What is a liquidity pool and how to use one?

Liquidity pools are one of the integral components of decentralized finance (DeFi) that allow decentralized exchanges (DEXs) to operate without the need for intermediaries.

On centralized exchanges, there is a third-party managed order book system that lists all buyer "bid" orders and seller "ask" orders. Matching software then connects traders with suitable counterparties on the other side of the order book to fulfill orders. 

Depending on liquidity, market conditions, and other factors, orders can take time to fill and may be filled at a slightly different price.

Many DEXs on the other hand utilize special community-funded liquidity pools to address this shortcoming. These pools act as reserves of assets that other users can trade against. 

Smart contracts facilitate all trades executed within the pool, meaning there are no direct counterparties to deal with. The pools take the place of the counterparties and supply instant liquidity when needed.

The overarching term for these types of decentralized finance (DeFi) platforms is Automated Market Maker (AMM) protocols.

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Benefits of decentralized exchanges (DEXs)

Among other benefits, DEXs are:

  • Non-custodial: Customers maintain full control over their crypto wallet private keys.
  • Peer-to-peer: No single company or individual controls the platform or acts as an intermediary between traders.
  • Permissionless: There is no restriction on who can use these DeFi pools and provide liquidity to them.

Kraken offers the tokens you need to get started participating in liquidity pools and trading on DEXs. Get started in the world of DeFi by signing up for your Kraken account today.

How do liquidity pools work?

Liquidity providers (LPs)

Each liquidity pool represents a collection of funds locked into a smart contract by voluntary depositors. These depositors are known as "liquidity providers" or "LPs."

Anyone can become a liquidity provider by following a few simple steps, which we'll explore here.

Each liquidity pool usually contains a specific pair of cryptocurrencies for other DEX users to trade against. For example, DEX customers looking to trade ether (ETH) for USD Coin (USDC) will need to locate an ETH/USDC liquidity pool on the platform.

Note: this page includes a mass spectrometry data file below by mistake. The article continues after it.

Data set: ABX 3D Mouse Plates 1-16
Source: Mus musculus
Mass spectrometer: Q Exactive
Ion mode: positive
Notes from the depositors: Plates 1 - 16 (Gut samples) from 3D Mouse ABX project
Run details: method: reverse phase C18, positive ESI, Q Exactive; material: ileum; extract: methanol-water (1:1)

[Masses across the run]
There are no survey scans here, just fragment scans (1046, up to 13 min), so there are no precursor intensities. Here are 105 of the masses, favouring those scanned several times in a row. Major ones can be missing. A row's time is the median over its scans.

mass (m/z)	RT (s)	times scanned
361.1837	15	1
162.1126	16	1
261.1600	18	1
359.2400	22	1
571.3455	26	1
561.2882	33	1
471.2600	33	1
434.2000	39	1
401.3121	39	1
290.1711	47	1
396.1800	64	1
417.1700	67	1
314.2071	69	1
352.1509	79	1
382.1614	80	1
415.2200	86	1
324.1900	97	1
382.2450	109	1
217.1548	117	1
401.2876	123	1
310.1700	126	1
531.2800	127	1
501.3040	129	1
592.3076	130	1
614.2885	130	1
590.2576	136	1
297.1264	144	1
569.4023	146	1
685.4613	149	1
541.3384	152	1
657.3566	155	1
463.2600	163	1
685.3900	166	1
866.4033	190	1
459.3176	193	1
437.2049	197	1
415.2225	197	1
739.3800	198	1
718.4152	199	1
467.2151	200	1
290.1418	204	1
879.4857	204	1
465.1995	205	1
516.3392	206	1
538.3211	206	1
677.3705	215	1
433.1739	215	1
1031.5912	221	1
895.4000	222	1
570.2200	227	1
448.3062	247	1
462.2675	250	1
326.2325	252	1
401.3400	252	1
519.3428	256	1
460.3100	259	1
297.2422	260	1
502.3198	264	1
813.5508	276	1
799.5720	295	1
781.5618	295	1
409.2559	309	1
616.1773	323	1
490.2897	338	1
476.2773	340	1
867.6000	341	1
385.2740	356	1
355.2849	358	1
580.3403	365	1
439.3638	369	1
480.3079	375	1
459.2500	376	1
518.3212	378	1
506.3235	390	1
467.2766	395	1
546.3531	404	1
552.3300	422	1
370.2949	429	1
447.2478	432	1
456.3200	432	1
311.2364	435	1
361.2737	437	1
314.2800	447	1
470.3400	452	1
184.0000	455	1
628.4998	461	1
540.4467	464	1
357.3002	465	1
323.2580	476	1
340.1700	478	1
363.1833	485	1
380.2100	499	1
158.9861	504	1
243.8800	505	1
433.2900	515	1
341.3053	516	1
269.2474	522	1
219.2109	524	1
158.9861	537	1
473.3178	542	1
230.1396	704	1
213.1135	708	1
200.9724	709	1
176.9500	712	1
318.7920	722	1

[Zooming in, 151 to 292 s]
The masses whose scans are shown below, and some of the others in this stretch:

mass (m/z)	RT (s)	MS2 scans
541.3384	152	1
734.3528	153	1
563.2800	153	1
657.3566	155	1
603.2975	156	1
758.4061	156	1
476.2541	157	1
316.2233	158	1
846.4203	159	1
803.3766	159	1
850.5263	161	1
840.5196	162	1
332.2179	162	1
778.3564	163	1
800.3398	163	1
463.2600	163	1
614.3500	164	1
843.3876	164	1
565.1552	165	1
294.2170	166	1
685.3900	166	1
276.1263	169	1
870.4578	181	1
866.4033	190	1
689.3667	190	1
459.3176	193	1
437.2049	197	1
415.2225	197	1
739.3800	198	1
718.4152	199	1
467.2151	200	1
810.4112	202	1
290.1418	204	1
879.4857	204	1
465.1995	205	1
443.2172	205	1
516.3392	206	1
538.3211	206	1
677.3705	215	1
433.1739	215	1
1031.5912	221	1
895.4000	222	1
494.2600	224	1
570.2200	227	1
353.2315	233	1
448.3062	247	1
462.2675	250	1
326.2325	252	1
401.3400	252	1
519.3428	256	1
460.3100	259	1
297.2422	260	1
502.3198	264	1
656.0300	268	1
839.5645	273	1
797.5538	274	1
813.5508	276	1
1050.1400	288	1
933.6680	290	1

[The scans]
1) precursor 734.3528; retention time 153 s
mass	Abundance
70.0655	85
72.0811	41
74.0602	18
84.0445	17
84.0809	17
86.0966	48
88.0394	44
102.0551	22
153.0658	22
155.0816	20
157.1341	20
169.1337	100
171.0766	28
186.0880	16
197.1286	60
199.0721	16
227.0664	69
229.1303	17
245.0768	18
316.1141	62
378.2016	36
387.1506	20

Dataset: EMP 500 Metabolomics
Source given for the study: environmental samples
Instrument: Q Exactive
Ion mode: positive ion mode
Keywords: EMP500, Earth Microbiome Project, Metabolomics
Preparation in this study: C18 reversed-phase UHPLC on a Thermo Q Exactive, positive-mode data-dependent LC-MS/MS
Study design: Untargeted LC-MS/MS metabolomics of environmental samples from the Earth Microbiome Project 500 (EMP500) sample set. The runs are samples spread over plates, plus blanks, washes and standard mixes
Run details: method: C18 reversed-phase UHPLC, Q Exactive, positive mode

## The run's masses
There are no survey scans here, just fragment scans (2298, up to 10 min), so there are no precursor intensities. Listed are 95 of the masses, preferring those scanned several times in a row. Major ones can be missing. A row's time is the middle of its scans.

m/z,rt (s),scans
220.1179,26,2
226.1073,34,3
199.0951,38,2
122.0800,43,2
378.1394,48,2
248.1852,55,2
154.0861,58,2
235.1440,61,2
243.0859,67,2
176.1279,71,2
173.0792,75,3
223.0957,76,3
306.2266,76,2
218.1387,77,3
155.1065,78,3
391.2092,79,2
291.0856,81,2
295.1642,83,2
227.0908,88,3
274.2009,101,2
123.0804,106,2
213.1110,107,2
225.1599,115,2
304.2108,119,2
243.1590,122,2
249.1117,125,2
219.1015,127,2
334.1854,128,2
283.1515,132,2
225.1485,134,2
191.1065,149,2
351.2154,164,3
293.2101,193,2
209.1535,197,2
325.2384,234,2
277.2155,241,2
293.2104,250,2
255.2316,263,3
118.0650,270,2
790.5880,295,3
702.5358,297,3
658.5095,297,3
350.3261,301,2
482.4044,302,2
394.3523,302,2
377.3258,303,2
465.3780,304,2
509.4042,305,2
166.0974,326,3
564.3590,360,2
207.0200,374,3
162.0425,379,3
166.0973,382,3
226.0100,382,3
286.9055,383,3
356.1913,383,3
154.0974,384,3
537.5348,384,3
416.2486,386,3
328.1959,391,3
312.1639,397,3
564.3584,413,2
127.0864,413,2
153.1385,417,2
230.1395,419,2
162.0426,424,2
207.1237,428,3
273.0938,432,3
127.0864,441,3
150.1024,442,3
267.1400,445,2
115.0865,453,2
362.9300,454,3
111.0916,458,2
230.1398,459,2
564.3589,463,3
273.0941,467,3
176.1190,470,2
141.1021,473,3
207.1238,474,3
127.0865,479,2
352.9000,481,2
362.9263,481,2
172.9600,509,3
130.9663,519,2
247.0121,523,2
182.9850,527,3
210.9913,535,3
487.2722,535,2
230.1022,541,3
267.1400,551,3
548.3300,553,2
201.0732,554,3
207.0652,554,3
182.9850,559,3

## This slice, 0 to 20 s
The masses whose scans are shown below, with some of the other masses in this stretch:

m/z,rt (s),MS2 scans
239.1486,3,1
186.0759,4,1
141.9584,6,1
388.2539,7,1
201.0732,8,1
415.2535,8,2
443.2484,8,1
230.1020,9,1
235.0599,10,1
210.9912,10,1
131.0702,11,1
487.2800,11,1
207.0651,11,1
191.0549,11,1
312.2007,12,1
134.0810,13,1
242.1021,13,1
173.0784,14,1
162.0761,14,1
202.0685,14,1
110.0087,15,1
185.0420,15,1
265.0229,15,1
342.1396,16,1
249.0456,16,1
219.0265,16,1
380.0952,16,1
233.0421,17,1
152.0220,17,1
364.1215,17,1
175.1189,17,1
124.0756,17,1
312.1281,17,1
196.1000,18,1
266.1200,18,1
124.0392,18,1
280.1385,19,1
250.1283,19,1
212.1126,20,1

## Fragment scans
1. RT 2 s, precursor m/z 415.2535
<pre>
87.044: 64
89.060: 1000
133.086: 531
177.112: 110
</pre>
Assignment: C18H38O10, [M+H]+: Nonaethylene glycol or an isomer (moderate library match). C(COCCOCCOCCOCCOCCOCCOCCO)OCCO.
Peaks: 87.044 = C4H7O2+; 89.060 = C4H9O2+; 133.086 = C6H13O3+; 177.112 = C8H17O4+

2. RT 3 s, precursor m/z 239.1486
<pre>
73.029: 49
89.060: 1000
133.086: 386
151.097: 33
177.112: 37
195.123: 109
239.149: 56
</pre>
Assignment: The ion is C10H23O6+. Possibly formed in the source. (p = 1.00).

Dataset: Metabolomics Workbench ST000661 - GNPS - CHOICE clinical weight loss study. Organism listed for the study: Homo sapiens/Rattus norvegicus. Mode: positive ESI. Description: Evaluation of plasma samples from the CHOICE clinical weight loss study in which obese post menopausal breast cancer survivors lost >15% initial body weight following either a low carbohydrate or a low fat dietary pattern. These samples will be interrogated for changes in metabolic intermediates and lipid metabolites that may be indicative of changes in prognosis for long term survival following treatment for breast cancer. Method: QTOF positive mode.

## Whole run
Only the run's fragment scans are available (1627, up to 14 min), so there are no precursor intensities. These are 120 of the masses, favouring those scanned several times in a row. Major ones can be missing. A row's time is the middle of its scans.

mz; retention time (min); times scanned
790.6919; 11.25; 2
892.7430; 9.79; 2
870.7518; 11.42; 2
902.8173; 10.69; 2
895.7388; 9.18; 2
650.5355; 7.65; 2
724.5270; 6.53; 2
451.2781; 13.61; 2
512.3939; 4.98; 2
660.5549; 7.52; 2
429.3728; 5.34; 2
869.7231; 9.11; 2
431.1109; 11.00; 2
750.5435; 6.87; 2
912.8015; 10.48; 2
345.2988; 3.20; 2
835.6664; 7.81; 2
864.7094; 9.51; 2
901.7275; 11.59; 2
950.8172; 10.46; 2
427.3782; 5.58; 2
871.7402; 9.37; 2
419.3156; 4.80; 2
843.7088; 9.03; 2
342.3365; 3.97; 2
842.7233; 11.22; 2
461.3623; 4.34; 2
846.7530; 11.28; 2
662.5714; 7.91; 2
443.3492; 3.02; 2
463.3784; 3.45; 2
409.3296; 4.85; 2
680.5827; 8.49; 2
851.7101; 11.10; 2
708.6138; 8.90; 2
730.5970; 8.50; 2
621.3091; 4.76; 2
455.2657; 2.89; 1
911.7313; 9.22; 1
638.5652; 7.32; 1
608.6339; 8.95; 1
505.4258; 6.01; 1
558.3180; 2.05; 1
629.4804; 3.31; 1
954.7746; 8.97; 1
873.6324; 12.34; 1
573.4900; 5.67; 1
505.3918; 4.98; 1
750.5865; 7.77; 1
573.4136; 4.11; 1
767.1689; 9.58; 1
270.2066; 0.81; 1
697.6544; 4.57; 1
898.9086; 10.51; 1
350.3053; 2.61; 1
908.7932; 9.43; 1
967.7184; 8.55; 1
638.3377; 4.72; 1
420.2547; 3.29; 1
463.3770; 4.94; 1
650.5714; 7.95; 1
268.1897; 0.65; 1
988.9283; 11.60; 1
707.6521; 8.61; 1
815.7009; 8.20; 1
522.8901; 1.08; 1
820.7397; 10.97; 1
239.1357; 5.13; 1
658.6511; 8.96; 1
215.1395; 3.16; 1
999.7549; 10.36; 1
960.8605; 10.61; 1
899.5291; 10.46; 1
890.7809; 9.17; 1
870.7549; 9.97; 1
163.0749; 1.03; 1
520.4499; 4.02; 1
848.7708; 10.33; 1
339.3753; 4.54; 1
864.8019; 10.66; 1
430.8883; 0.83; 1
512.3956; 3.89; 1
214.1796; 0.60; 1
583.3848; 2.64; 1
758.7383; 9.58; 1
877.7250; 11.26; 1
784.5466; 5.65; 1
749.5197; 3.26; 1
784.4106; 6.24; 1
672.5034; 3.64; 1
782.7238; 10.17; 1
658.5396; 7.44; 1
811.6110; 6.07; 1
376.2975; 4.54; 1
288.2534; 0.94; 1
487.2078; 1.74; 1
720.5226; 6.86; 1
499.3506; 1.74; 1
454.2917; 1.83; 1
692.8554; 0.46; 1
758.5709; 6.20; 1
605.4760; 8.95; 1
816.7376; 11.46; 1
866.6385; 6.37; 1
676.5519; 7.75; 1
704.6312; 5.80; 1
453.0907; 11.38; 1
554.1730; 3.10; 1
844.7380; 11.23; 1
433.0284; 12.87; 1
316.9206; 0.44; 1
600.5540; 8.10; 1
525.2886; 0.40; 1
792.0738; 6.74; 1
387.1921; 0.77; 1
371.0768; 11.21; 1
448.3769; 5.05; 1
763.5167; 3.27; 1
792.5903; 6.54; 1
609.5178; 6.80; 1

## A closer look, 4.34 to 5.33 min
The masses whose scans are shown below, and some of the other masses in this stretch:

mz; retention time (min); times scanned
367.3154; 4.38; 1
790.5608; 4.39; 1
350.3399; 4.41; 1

In exchange for providing cryptoassets, LPs receive an amount of LP tokens that represent their share of assets within the pool. LP token holders earn a proportional share of all transaction fees charged to traders that use the pool.

In some cases, holders can lock their LP tokens in other DeFi platforms to generate additional yields. This strategy is known as "yield farming."

Most DEX platforms allow LPs to withdraw their assets from the pool at any time. This process simply involves redeeming LP tokens for the deposited cryptoassets. Upon redemption, the liquidity pool smart contract burns the LP tokens which permanently destroys them. The DEX then transfers the assets back to the user's crypto wallet.

AMM algorithm

DEXs employ various automated market maker algorithms to make sure the prices of assets held in liquidity pools align with broader market prices. Uniswap, one of the largest decentralized crypto exchanges, uses something called a Constant Product Market Maker algorithm.

The formula for the Uniswap algorithm looks like this:

x * y = k

"X" and "y" represent the two paired assets within the pool. "K" equals a constant value that the algorithm maintains by adjusting the prices of each asset in the pool.

The total value of token "x" reserves multiplied by the total value of token "y" reserves must always equal the same value, "k."

Let's say a pool contains two tokens, UNI and ETH. Bob holds a large quantity of UNI tokens and wants to swap them all for ETH.

To maintain "k," the algorithm increases the price of ETH and reduces the price of UNI when Bob makes his trade. This system guarantees market liquidity, no matter how large the order. 

The only issue is price slippage (the price difference between the broader market price and the pool price). Placing large trades in pools with limited liquidity can increase the amount of price slippage a trader induces.

After Bob's trade, there is a greater number of UNI tokens in the pool than ETH. However, because of the adjusted prices, the multiplied value of both assets still equals the same value (k) as before.

The difference in prices after the trade creates an opportunity for arbitrage traders to lock in lower-risk gains. Here, they can add ETH to the pool and withdraw discounted UNI tokens until prices realign with the broader market. This arbirtrage trading within liquidity pools is what allows decentralized exchanges to operate without the need for a centralized intermediary.

To mitigate price slippage issues, Uniswap introduced a concentrated liquidity feature in its v3 upgrade. With this, LPs can now supply liquidity within specific price ranges and can earn increased rewards for doing.

Risks of using DeFi liquidity pools

Before you commit any assets to DeFi liquidity pools, it's important to be aware of three key risks:

  • Impermanent loss
  • Smart contract bugs
  • Rug pulls

Impermanent loss